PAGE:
Great parental lessons from Super Bowl 49

10922709_10152524818131722_5024710907725824958_nWhat a great game last night. My daughters (4 years old) watched the entire game. We couldn’t get them away from the game, and that’s a long time to sit for football. Even though Seattle lost Super Bowl 49, the Seahawks did give us fuel to address a few parenting issues.

1. Everyone makes mistakes, it’s how you handle your mistakes
Whether or not the pass to Ricardo Lockette was a mistake – this is only determined by Pete Carroll and Russell Wilson if you ask them the question “Whether they’d make the same play or whether they’d change it” If Butler hadn’t intercepted the ball – we’d be celebrating another Seahawks Super Bowl win. However that is not the case and the media and Seattle is reeling in “the biggest mistake ever” talk. I have always said to my previous students (Elementary and Secondary) and continue to say to my children that mistakes are a way of learning. We all have to make mistakes in order to learn. To quote Pete Carroll via LA Times he said “A very, very hard lesson, I hate to learn the hard way, but there’s no other way to look at it right now.” For our kids we can teach them, even superstars, celebrities, Presidents and especially adults make mistakes. It’s how we deal with them that is important. Immediately after the game, Pete Carroll told his players he was to blame. It was his mistake and he after all was Head Coach. Russell Wilson stood up and took the blame – stating it was him that threw the ball. This in my opinion helps children learn that if you make a mistake, own up to it and yes the backlash can be difficult but your honesty and integrity is more important.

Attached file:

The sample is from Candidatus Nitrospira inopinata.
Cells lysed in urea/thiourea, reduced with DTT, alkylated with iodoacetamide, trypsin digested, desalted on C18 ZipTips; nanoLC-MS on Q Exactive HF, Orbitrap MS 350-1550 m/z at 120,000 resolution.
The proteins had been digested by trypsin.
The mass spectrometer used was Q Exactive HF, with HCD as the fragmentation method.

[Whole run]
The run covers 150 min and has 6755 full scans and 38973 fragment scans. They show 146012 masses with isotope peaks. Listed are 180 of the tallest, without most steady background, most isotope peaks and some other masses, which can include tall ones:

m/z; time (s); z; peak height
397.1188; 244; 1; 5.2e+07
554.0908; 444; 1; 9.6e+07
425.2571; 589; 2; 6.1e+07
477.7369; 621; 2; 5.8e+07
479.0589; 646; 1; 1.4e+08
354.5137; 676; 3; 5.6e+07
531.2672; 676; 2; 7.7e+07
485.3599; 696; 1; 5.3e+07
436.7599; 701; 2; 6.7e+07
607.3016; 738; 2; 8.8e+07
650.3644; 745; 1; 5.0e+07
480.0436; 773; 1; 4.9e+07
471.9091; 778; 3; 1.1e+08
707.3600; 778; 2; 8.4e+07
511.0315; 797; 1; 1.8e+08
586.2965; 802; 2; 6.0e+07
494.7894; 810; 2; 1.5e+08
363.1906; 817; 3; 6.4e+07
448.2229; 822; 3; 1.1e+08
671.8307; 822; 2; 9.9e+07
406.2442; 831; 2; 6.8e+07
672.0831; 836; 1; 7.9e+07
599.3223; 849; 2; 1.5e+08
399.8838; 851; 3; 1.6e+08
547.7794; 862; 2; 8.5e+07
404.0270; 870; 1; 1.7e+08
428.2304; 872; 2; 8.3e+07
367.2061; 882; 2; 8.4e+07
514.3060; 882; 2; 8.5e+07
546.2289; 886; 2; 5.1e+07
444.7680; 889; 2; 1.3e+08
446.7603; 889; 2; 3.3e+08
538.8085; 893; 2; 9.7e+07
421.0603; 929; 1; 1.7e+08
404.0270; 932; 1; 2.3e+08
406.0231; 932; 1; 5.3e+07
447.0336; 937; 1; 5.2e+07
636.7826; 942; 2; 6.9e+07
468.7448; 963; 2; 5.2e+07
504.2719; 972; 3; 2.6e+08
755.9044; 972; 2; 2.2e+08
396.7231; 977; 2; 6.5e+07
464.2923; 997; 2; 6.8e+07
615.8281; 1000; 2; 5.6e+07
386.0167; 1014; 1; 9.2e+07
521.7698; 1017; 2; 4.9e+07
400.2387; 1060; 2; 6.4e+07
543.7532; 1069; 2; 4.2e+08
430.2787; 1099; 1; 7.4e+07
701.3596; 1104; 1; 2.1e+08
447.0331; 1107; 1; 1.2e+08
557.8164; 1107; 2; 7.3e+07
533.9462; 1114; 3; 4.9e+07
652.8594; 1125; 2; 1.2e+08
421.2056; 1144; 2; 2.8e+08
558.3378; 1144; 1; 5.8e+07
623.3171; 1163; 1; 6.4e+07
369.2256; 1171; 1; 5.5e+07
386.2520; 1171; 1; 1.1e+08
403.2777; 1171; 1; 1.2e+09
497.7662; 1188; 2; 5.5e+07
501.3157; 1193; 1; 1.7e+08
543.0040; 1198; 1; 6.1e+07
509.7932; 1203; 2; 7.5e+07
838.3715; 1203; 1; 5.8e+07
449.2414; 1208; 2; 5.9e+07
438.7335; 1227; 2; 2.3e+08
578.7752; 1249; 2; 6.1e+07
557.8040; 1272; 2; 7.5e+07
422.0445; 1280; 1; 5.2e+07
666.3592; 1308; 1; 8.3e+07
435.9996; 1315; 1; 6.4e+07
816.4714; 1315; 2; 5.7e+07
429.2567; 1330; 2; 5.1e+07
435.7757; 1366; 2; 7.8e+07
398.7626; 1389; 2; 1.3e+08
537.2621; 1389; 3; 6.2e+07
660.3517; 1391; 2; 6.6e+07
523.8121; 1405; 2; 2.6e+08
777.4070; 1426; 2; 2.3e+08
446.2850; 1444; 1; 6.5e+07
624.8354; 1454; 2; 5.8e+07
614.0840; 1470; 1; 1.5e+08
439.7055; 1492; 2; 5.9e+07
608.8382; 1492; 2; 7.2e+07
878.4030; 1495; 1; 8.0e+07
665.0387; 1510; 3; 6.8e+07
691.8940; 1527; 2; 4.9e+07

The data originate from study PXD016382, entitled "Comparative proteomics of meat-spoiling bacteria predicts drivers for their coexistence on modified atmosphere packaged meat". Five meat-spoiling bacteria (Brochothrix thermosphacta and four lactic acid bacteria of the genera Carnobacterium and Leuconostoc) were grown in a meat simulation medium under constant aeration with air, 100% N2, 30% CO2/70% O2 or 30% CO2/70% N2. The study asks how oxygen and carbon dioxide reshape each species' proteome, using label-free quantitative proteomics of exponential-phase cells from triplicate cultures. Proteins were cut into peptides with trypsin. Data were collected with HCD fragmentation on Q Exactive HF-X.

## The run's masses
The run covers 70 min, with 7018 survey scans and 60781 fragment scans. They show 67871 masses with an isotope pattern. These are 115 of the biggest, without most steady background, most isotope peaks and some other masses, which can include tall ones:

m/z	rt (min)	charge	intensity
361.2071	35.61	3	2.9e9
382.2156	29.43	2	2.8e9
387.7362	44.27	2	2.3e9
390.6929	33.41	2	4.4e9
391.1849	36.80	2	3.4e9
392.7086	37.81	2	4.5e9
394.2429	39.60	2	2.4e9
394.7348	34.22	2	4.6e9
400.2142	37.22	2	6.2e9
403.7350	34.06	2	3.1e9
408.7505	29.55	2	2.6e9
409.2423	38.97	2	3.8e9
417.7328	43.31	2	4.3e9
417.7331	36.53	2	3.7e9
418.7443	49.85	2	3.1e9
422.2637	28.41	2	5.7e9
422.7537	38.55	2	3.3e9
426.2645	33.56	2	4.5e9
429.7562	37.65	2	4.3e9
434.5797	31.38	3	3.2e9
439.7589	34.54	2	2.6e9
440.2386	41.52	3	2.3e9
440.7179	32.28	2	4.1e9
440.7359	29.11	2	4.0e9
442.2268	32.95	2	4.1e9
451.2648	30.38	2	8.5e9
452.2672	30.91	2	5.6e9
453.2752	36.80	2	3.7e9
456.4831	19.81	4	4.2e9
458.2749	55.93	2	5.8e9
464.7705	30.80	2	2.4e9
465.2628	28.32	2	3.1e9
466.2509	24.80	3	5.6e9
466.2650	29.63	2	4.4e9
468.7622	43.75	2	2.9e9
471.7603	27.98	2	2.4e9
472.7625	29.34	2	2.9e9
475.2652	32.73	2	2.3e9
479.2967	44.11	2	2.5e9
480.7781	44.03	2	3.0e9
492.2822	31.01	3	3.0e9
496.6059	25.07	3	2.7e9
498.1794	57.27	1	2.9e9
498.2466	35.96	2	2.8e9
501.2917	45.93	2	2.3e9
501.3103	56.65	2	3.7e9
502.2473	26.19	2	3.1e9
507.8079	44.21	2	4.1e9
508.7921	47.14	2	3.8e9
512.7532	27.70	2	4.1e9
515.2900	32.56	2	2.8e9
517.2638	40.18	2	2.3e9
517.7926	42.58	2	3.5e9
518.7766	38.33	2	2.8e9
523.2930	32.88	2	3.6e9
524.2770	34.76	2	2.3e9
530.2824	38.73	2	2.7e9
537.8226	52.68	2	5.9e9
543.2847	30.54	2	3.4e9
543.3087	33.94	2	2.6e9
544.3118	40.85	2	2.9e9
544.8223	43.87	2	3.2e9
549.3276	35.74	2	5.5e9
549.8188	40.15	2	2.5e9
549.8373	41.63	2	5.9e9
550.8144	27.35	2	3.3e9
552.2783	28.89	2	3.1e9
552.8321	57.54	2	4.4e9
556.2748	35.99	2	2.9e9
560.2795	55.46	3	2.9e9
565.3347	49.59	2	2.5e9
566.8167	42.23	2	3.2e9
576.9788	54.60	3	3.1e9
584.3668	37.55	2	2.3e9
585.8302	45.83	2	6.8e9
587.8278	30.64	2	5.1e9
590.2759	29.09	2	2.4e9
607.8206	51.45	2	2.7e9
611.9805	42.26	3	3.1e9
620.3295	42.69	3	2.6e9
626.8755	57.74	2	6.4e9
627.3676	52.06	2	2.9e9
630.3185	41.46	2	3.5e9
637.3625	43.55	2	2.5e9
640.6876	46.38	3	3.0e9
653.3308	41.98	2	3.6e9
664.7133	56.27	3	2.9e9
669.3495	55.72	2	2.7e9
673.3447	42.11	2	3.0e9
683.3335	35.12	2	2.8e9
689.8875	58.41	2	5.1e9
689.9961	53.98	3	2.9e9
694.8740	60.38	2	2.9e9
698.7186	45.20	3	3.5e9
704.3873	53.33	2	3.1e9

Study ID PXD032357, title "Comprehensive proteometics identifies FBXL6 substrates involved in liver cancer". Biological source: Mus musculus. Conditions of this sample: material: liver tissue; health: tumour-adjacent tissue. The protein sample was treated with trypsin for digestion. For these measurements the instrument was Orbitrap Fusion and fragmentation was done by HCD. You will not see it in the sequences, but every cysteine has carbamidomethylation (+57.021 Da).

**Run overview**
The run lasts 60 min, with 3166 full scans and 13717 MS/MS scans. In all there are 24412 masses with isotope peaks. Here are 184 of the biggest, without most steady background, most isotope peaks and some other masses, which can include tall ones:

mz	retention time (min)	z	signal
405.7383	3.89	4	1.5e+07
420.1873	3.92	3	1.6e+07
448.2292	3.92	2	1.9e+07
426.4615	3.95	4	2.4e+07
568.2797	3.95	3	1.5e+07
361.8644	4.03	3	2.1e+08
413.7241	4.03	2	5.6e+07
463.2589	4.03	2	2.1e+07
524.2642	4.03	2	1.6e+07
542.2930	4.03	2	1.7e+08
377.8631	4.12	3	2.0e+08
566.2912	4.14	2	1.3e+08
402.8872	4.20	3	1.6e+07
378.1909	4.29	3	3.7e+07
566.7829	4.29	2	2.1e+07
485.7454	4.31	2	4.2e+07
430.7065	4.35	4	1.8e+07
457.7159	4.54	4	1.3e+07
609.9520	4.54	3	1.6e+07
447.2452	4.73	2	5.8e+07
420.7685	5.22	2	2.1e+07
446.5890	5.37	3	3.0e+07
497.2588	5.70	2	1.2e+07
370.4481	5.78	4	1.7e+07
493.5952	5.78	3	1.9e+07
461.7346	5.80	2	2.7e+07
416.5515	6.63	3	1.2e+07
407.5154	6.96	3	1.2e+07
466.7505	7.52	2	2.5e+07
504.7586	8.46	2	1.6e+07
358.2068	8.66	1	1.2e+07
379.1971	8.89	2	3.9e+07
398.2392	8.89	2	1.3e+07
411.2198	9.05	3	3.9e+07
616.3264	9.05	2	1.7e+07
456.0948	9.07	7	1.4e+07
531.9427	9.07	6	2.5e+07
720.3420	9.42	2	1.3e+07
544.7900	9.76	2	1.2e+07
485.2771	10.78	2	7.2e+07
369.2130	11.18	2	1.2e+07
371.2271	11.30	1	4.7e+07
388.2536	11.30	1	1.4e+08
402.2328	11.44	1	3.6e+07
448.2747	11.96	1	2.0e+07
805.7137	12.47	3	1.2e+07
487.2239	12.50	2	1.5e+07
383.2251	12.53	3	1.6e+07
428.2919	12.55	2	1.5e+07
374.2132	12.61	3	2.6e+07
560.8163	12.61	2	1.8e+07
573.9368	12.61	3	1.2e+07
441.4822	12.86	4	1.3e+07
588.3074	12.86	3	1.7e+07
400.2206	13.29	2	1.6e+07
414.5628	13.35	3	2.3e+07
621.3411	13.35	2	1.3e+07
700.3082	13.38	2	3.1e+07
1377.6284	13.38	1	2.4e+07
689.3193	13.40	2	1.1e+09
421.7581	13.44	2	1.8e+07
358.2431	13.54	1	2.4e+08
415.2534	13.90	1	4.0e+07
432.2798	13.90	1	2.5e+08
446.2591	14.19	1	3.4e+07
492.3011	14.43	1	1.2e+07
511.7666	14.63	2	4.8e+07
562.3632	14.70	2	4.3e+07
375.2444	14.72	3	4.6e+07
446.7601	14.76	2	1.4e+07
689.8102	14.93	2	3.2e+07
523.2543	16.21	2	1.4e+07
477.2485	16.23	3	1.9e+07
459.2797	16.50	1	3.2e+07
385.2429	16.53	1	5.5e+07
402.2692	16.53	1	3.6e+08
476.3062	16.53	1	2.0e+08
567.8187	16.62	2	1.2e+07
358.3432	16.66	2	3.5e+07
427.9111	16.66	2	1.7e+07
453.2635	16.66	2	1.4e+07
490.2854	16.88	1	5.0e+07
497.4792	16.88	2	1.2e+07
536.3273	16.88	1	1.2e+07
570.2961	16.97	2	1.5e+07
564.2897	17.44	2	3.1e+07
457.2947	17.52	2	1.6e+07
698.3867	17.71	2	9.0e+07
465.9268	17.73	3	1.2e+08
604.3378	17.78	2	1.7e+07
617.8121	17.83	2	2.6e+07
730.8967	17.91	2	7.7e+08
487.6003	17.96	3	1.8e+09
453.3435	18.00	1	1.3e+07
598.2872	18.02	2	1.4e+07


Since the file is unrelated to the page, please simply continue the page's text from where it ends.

2. Commercials
Our girls don’t watch TV. Sure they watch Amazon Prime, Xbox Videos, play IPad games etc. but they don’t see commercials. So what do we do when we watch live football as a family and the commercials come on? We use it as a learning experience.
For example – the Budweiser advertisements (I’m so happy they didn’t have half naked women on them this year since that would be a deeper explanation than I could get through in 2 minutes). First, we explain what a commercial is? It’s a company’s way of trying to get us to buy their product. So we ask them “What is the Budweiser commercial trying to sell us?” They say beer. We ask “Do we need it or want it”. They say “No…Because you drink this beer”. When the car commercials come on – again we ask them “What are they trying to make us buy?” They will say a car. We say “Do we need it?” They say “No, we already have one”. When something scary comes on we do ask them to turn away and we do mute the sound. The reason is the girls get too scared and end up having nightmares.

3. The fight – Bruce Irvin
Yes the fists flying at the end is not something one wants to see on the field. But a great teaching moment – we told the girls even adults have trouble controlling their emotions (we have a 4 year old having trouble controlling her anger) but fighting is not the answer. We also illustrated that this was poor sportsmanship and asked what should he have done? The answers were “He should have walked away, gone to his room.” We also suggested – pounded the ground, screamed, gone to the locker room but not hit another person. Irvin did apologize today – closing the loop of what us parents with more than one child say when our kids fight – I’m sorry for hitting you.

4. Losing